Strathcona Scholarship

Strathcona Scholarship. Established in Montreal in 1895 by Donald Alexander Smith, statesman, financier, and philanthropist (b Forres, Moray, Scotland, 6 Aug 1820, d London 21 or 29 Jan 1914), who became Baron of Strathcona and Mount Royal in 1897.

Strathcona Scholarship

Strathcona Scholarship. Established in Montreal in 1895 by Donald Alexander Smith, statesman, financier, and philanthropist (b Forres, Moray, Scotland, 6 Aug 1820, d London 21 or 29 Jan 1914), who became Baron of Strathcona and Mount Royal in 1897. A prominent figure in Canadian history, Lord Strathcona contributed considerable sums of money to musicians, societies, and teaching establishments during his career in Canada.

With his cousin Lord Mount Stephen, Lord Strathcona created in 1885 the Montreal Scholarship of the RCM. This award, granted first to Ella Walker ca 1886-91, then to a Miss Russell ca 1891-4, became in 1895 the Strathcona Scholarship with Lord Strathcona as sole donor. It allowed the winners free tuition at the RCM for three years (with a possible two-year extension) as well as an annual living allowance of 50 guineas. Béatrice La Palme (1895), the singer Ada Moylan (1898), Lynnwood Farnam (1900), Pauline Donalda (1902), Arthur Egerton (1911), Sarah Fischer (1917), Rose Goldblatt (1930), and Alexander Brott (1939) were among the recipients, as were also Christina Barrie-Dickson and Jules Lamontagne.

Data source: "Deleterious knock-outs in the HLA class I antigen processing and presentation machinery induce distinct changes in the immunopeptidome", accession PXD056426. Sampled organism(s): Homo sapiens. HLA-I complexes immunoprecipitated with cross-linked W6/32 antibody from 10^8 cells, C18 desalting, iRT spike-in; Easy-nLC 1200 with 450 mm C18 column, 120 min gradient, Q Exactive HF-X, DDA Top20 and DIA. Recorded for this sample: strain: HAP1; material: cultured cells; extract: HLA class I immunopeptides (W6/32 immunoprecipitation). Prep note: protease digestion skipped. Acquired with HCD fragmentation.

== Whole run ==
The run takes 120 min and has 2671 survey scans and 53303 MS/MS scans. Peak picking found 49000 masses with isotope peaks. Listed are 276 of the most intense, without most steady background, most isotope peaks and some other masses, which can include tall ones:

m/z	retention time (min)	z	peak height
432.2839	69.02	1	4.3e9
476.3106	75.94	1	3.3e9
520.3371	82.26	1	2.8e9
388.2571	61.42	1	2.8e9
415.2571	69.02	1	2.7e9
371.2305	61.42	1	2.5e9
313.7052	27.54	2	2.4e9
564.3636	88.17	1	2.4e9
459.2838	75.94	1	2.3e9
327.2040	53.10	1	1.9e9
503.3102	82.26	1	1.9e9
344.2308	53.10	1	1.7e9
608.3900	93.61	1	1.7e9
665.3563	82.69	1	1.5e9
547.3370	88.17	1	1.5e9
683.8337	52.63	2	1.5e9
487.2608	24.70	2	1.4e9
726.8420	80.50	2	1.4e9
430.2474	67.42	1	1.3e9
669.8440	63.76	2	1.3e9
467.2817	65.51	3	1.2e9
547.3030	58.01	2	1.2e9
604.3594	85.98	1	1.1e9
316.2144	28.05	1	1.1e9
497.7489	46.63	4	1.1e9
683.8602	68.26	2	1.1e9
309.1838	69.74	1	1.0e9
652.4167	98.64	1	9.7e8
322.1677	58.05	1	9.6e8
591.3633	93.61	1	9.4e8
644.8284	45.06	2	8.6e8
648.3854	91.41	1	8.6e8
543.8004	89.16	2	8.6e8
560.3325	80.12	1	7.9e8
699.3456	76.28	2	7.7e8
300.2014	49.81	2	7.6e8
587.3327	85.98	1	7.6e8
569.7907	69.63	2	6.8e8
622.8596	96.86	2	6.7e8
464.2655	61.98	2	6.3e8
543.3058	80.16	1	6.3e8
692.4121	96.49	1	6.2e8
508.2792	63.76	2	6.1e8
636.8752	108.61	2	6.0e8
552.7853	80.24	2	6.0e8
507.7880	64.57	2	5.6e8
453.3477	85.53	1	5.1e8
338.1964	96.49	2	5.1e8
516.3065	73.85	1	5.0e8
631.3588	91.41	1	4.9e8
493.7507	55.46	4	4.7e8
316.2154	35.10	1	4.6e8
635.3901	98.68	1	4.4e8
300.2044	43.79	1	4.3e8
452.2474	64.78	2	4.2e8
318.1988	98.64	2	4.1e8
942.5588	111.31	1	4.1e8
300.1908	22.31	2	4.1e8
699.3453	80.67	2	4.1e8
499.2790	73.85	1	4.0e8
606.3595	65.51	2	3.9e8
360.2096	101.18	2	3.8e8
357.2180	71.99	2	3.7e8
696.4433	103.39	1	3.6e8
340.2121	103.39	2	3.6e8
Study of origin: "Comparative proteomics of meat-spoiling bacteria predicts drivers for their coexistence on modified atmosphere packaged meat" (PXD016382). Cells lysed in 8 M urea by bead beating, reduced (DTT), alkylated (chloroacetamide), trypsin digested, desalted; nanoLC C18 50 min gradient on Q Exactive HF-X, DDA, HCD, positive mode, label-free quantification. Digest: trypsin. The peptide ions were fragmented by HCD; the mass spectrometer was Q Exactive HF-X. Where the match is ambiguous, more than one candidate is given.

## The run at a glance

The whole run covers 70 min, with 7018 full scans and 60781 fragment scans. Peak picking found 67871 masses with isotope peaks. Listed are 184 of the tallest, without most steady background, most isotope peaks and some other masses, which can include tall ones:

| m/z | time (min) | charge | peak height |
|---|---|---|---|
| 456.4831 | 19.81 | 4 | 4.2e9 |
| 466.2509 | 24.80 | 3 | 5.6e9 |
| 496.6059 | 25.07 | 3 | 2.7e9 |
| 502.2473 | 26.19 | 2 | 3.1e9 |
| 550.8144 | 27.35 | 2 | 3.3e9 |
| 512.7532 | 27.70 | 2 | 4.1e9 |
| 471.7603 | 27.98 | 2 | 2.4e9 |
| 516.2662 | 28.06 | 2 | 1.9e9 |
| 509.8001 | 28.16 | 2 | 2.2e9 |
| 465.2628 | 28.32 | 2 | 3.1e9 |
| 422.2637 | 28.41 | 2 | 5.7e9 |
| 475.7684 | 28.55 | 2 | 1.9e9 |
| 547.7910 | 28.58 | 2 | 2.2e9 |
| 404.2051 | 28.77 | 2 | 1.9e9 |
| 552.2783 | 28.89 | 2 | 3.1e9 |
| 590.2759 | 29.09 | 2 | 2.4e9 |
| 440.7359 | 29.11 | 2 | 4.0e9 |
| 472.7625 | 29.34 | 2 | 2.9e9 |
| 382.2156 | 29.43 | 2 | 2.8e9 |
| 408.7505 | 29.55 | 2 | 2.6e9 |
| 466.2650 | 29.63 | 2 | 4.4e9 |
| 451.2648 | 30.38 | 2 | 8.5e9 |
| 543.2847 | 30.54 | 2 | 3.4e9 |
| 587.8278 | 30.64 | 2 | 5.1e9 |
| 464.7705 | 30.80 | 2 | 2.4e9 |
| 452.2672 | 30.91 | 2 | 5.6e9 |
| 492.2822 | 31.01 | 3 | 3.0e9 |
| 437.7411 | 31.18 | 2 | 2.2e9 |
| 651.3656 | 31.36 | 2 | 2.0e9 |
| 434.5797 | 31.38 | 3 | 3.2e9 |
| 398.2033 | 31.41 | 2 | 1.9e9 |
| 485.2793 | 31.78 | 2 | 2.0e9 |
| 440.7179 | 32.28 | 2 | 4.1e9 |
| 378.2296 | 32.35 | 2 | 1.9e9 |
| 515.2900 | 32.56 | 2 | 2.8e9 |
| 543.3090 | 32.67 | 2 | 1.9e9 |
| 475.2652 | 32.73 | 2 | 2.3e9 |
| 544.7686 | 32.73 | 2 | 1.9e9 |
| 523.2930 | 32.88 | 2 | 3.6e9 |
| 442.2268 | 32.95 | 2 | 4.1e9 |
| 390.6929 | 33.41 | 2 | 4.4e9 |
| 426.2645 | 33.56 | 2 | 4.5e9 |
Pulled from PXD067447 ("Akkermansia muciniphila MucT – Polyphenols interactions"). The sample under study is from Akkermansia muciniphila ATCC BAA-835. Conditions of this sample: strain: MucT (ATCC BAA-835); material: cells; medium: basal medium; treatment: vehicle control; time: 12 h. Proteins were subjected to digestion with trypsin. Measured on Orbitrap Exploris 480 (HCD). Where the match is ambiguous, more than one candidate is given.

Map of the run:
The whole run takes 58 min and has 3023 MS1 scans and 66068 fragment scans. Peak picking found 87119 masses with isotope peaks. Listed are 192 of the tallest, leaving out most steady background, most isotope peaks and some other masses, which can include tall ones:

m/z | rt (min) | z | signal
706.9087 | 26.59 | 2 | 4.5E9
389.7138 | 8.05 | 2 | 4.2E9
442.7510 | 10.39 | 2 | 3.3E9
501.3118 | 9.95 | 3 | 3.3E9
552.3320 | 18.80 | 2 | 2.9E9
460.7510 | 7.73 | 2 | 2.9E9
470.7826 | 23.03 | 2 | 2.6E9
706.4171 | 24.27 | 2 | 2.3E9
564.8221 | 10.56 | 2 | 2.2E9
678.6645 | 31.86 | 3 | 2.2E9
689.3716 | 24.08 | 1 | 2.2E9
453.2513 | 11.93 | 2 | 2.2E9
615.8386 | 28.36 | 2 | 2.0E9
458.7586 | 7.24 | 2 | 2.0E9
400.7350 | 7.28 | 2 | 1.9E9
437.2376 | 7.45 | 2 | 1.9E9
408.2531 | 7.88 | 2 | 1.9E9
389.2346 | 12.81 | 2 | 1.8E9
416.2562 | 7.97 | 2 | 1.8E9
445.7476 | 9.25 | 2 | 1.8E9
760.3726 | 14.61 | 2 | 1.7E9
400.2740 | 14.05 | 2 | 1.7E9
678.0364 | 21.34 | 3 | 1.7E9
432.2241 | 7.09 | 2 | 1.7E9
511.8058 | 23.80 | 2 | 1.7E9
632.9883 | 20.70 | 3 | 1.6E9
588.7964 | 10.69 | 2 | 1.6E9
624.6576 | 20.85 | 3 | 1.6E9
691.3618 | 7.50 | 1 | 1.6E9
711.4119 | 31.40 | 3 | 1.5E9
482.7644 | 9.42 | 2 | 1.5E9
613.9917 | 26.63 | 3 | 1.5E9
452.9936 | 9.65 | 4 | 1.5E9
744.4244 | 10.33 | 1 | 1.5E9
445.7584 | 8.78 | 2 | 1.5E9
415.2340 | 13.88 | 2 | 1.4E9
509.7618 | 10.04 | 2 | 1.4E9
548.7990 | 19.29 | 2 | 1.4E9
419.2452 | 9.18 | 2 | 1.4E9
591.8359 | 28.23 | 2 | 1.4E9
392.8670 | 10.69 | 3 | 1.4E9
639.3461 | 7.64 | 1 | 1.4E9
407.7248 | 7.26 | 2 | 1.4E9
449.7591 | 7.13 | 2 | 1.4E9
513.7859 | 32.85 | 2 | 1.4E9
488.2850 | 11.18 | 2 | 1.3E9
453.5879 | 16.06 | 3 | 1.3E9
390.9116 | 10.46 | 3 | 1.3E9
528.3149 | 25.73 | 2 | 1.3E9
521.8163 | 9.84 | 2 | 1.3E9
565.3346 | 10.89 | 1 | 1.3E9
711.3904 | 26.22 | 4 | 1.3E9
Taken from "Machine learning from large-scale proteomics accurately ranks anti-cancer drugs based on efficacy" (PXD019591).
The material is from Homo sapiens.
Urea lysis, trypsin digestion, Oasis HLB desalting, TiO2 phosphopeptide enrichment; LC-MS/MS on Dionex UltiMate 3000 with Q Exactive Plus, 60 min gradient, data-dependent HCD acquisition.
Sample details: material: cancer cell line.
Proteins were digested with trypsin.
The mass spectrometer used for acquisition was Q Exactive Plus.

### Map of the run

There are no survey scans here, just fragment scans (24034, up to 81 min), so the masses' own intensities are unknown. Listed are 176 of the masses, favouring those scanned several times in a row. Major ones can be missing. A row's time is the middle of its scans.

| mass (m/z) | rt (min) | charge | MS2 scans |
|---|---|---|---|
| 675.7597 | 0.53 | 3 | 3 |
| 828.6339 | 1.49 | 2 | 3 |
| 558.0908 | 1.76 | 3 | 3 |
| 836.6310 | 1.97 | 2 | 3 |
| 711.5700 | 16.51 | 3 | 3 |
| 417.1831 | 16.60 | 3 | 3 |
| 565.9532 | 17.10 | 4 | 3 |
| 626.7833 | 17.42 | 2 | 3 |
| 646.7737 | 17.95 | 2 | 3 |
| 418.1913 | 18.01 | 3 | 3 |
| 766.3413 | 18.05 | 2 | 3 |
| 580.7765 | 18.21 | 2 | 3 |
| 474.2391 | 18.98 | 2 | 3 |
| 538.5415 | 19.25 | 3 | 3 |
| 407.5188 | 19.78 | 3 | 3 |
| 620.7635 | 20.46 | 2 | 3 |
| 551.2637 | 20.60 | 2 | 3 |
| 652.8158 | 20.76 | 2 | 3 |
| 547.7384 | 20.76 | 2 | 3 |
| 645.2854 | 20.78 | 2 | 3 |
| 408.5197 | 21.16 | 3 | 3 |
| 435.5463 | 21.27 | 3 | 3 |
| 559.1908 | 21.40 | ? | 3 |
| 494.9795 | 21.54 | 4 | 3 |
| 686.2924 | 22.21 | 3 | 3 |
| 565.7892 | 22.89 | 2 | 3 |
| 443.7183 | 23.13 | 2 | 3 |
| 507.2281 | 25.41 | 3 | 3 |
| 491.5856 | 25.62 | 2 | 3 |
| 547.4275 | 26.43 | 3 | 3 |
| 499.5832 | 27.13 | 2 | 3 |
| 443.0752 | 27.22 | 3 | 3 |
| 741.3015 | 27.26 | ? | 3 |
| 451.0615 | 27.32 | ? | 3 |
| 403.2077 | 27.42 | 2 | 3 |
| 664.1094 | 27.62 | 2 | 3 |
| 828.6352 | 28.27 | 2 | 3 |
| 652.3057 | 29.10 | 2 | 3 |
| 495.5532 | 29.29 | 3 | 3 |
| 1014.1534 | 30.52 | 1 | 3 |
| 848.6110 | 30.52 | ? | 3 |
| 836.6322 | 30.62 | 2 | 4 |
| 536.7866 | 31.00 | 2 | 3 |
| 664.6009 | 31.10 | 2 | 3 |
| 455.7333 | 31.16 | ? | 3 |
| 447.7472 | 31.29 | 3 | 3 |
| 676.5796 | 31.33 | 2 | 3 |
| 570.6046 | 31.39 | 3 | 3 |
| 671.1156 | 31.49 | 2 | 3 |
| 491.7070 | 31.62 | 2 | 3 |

Lord Strathcona was honorary president and a member of numerous music societies and was associated with McGill University as governor, chancellor, and special benefactor over a considerable period of time. Between 1896 and 1913 he continued to help young Canadian artists, including Éviola Gauthier and Kathleen Parlow, while holding the post of Canadian High Commissioner in London. The Strathcona Music Building of McGill University was named in his honour in 1971.


Further Reading

  • Gould, Joseph. 'Music,' Arcadia, vol 1, 15 Dec 1892

    McGill University Archives. RG 39

    Musical Red Book